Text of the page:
In response to a question in parliament in July 2021, New Delhi provided a list of foreign investors in Adani Group. It named Margaret Sjak Shie-Sankatsing, Jan Scheelings, and Collin de Wit as the people behind New Leaina. Hindenburg alleges they are likely employees of “Amicorp Group, a corporate services firm with extensive ties to Adani’s web of offshore entities.” Shie-Sankatsing did retire from Amicorp in 2015 as a managing director. Scheelings worked there as well, according to their LinkedIn profiles.
But so what?
“Amicorp is a recognized firm that provides secretarial services to various entities and corporate groups from across the globe and not just the Adani portfolio entities,” the Indian conglomerate countered. “We are not concerned with these completely unrelated ‘scandals’ that you refer to in a blatant attempt to build a false narrative around our group,” Adani said in response to the short seller’s allegation that Amicorp also played a key role in Malaysia’s 1MDB fraud, “creating money laundering entities masquerading as mutual funds.”
“Short sellers come up with whatever allegations they want in the hope something sticks,” Toine Knipping, a co-founder and chief executive of Amicorp, said in an email reply to my questions. “If there would be anything strange going on in an entity Amicorp is in any way connected to, I am sure it would be part of our ongoing conversations with any relevant regulator.” None of the three New Leaina functionaries responded to my queries sent via LinkedIn.
While nobody has accused them of wrongdoing, their presence in this drama serves to illustrate a frustrating problem. The regulators’ goal in lifting the veil from opaque corporate structures offshore is to arrive at real people. In the 1MDB scam, the investigation reached bank accounts in the name of the then-Malaysian Prime Minister Najib Razak, through which the proceeds of the loot from the state fund allegedly flowed. That’s how Najib was convicted.
Such breakthroughs are rare, however. When the trail ends with officers of a corporate secretarial firm in a tax haven, the regulator has no further layers to peel — and no case that’ll stand up in court.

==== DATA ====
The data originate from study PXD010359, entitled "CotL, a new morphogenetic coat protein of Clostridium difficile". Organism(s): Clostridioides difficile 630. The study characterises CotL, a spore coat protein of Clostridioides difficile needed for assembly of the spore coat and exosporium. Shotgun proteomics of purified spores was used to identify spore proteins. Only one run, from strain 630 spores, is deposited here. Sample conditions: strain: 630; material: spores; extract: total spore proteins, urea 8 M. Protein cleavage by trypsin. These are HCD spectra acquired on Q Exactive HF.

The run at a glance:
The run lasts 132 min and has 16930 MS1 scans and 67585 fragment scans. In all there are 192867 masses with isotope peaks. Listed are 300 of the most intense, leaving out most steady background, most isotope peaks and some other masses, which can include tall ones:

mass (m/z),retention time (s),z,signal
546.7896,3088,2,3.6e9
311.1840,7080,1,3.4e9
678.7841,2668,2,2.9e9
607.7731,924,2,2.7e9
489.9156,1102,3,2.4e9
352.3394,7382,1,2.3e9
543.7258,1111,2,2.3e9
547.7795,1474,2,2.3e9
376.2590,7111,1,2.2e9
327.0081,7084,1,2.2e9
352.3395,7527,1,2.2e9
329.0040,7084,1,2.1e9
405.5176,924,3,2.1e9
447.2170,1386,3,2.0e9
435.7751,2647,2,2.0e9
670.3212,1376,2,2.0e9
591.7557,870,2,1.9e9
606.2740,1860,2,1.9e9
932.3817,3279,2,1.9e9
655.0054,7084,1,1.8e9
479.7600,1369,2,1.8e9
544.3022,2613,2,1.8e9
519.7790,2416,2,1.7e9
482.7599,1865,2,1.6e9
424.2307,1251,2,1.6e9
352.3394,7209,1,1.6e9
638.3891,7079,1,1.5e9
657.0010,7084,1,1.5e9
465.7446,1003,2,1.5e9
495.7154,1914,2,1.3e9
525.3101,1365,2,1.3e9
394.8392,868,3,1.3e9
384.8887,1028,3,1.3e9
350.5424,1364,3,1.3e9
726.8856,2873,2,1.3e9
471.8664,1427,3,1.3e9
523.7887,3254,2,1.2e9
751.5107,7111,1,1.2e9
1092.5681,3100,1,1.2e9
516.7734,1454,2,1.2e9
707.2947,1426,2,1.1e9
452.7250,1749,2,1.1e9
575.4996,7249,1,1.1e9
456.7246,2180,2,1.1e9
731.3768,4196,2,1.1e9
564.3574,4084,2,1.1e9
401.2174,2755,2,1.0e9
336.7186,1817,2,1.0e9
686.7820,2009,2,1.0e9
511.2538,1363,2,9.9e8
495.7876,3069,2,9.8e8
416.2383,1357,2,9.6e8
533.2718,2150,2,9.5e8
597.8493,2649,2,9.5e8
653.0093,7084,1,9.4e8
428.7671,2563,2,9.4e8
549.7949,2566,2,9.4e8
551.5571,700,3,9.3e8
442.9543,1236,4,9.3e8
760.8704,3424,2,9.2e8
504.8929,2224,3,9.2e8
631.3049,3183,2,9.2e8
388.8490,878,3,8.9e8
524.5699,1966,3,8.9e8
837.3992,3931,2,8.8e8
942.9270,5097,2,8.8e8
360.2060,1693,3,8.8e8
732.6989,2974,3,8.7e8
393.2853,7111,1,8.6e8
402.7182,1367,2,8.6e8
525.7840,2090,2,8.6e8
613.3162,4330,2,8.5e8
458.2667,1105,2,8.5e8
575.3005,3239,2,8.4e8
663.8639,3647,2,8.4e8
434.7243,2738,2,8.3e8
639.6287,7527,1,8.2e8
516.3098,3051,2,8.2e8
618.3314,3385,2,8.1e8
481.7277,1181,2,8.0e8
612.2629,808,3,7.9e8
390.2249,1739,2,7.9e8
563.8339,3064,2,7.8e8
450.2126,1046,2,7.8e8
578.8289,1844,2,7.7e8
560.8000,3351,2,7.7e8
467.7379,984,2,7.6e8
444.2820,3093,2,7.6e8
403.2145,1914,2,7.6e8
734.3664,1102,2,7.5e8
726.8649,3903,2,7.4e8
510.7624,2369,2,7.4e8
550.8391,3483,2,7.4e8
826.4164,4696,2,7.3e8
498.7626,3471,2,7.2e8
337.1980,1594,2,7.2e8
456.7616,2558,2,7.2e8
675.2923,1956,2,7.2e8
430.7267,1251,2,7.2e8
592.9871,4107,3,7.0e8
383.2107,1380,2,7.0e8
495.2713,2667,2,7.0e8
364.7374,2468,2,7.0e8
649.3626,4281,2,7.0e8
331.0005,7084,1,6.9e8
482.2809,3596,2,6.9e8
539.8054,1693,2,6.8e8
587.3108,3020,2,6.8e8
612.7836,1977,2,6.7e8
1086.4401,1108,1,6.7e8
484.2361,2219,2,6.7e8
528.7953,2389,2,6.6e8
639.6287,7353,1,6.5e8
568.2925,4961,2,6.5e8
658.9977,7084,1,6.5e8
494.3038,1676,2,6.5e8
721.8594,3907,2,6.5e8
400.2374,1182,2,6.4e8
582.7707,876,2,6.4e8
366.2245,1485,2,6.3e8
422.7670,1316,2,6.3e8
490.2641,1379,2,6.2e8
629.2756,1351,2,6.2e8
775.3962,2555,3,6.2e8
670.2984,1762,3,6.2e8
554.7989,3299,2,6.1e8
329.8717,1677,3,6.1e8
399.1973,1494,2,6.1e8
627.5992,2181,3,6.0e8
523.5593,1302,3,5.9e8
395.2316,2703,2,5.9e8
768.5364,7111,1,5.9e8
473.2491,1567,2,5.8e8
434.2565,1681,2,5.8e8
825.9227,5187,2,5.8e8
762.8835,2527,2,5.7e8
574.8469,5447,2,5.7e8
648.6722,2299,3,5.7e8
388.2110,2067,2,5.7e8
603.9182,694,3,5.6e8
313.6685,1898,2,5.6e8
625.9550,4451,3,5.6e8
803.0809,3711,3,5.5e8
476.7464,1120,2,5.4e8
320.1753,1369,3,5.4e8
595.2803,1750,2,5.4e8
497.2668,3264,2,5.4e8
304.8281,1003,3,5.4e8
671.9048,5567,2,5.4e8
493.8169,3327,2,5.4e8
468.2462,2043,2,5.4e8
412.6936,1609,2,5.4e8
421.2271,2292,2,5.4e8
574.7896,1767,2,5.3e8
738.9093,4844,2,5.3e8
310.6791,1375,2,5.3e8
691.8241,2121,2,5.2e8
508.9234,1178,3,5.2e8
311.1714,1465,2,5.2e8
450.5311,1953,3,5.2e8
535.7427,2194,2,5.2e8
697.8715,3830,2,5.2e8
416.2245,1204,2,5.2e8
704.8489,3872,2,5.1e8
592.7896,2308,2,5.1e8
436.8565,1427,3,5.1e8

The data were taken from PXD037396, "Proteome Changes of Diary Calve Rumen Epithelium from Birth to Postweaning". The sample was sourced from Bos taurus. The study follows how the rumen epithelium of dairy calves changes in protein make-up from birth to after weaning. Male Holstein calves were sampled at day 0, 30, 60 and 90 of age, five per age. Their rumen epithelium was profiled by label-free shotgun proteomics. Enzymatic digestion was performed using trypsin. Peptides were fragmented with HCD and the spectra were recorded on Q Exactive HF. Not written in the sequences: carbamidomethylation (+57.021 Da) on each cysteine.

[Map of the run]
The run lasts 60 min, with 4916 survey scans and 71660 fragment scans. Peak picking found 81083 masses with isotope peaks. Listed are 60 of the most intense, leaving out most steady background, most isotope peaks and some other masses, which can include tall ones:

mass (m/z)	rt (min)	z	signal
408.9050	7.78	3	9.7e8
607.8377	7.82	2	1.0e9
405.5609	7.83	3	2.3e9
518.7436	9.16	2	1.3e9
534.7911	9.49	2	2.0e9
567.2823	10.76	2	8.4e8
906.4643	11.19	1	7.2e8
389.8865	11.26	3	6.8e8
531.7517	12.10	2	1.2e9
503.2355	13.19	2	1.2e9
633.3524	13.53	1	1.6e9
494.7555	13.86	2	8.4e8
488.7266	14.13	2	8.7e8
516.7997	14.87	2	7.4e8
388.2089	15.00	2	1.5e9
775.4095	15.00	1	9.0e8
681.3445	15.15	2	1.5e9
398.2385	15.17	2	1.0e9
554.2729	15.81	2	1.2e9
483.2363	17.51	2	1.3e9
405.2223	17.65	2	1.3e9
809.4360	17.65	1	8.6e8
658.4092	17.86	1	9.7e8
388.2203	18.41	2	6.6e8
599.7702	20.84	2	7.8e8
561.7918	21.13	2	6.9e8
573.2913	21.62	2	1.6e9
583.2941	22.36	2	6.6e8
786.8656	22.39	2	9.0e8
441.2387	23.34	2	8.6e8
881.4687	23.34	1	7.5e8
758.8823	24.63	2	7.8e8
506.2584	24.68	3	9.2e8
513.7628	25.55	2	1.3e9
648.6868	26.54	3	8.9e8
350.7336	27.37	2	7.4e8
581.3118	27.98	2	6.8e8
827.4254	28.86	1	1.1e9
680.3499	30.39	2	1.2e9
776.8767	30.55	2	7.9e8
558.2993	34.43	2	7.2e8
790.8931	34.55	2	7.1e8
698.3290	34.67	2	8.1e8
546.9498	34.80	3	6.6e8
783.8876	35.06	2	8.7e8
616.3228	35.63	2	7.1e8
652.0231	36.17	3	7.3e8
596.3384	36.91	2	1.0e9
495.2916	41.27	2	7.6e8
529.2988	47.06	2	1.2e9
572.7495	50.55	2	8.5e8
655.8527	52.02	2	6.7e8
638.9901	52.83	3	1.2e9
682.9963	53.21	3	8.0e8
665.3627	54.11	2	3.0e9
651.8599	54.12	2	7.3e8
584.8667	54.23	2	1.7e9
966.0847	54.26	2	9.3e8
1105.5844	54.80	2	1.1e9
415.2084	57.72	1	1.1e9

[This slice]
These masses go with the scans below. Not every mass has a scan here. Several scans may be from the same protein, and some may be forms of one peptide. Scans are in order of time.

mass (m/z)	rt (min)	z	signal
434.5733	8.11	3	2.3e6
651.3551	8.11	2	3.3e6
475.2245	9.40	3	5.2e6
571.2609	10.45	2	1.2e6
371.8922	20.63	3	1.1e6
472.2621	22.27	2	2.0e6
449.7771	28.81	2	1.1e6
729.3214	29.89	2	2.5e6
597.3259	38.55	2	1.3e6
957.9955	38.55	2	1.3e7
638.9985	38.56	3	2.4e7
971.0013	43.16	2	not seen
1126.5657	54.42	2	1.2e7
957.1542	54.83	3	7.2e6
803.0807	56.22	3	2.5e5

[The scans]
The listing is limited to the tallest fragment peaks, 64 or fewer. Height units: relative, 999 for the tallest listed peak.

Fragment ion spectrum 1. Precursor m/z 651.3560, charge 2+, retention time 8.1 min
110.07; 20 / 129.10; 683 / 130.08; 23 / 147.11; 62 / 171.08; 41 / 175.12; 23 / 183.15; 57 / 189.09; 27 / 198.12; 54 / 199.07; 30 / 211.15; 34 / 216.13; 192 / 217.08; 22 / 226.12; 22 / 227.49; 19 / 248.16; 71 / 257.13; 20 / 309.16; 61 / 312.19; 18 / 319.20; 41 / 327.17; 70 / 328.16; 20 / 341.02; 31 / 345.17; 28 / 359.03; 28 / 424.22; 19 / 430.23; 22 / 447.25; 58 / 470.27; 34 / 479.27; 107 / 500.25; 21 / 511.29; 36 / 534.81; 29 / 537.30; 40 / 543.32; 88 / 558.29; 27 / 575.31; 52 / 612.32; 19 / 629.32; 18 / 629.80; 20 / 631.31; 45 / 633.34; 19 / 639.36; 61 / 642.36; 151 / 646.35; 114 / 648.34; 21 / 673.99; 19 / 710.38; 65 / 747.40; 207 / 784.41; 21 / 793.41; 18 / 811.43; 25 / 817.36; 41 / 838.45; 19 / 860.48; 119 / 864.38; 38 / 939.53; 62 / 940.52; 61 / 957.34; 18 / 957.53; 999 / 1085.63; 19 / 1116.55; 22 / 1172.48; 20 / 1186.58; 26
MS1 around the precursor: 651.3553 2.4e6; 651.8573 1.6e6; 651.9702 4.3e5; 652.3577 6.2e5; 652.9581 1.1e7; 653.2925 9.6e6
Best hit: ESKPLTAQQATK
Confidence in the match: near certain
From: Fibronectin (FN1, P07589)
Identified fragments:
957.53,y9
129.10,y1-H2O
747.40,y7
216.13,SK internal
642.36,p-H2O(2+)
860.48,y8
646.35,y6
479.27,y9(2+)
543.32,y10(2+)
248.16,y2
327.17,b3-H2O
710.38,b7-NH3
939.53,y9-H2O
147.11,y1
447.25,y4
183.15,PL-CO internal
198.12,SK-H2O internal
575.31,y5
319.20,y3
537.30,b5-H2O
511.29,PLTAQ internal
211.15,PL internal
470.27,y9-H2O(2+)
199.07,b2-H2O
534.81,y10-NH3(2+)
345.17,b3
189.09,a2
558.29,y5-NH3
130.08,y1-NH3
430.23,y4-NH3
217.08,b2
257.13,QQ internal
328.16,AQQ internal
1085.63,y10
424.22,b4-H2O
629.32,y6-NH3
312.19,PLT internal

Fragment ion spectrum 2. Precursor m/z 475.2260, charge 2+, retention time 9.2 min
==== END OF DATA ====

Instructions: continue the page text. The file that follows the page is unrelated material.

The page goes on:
But the stakes are too high for SEBI to hide behind legal difficulties. French energy giant TotalEnergies SE has put a multi-billion dollar plan to produce green hydrogen with Adani on hold for now. Total owns about a fifth of Adani Green, where some of its recent fellow investors have been Elara India Opportunities Fund, LTS Investment Fund, Vespera Fund and Albula Investment Fund, all SEBI-registered foreign investors from just a couple of addresses in Mauritius. Together with New Leaina from Cyprus, they owned 120 million shares between them in December; the Total had a little over 300 million.
The SEBI has written to custodian banks asking for details on beneficial owners of offshore funds and foreign portfolio investors by September, Reuters reported this week. However, there’s nothing the custodians can tell it by September that it doesn’t already know. To do more than just spruce up its database, the regulator will need to get creative, and arm itself with additional powers so that the fruit of its more robust supervision can withstand scrutiny by the appellate authority and India’s courts. Illicit flows must be stopped at the gate, but delicately. Or else, genuine investors will get irritated with India’s compliance burden.
Madhabi Puri Buch, the former banker who last year became the first woman to head SEBI, has the chance to shape investors’ perception of Indian markets for the next 20 years. Politically, too, it’s an opportune moment. As opposition politicians try to corner Prime Minister Narendra Modi for his proximity to Adani, and the government tries to distance itself from the saga, she can afford to get tough against powerful business families. India, it is said, always does the right thing in the end — when there’s a crisis. Hopefully, this time won’t be different.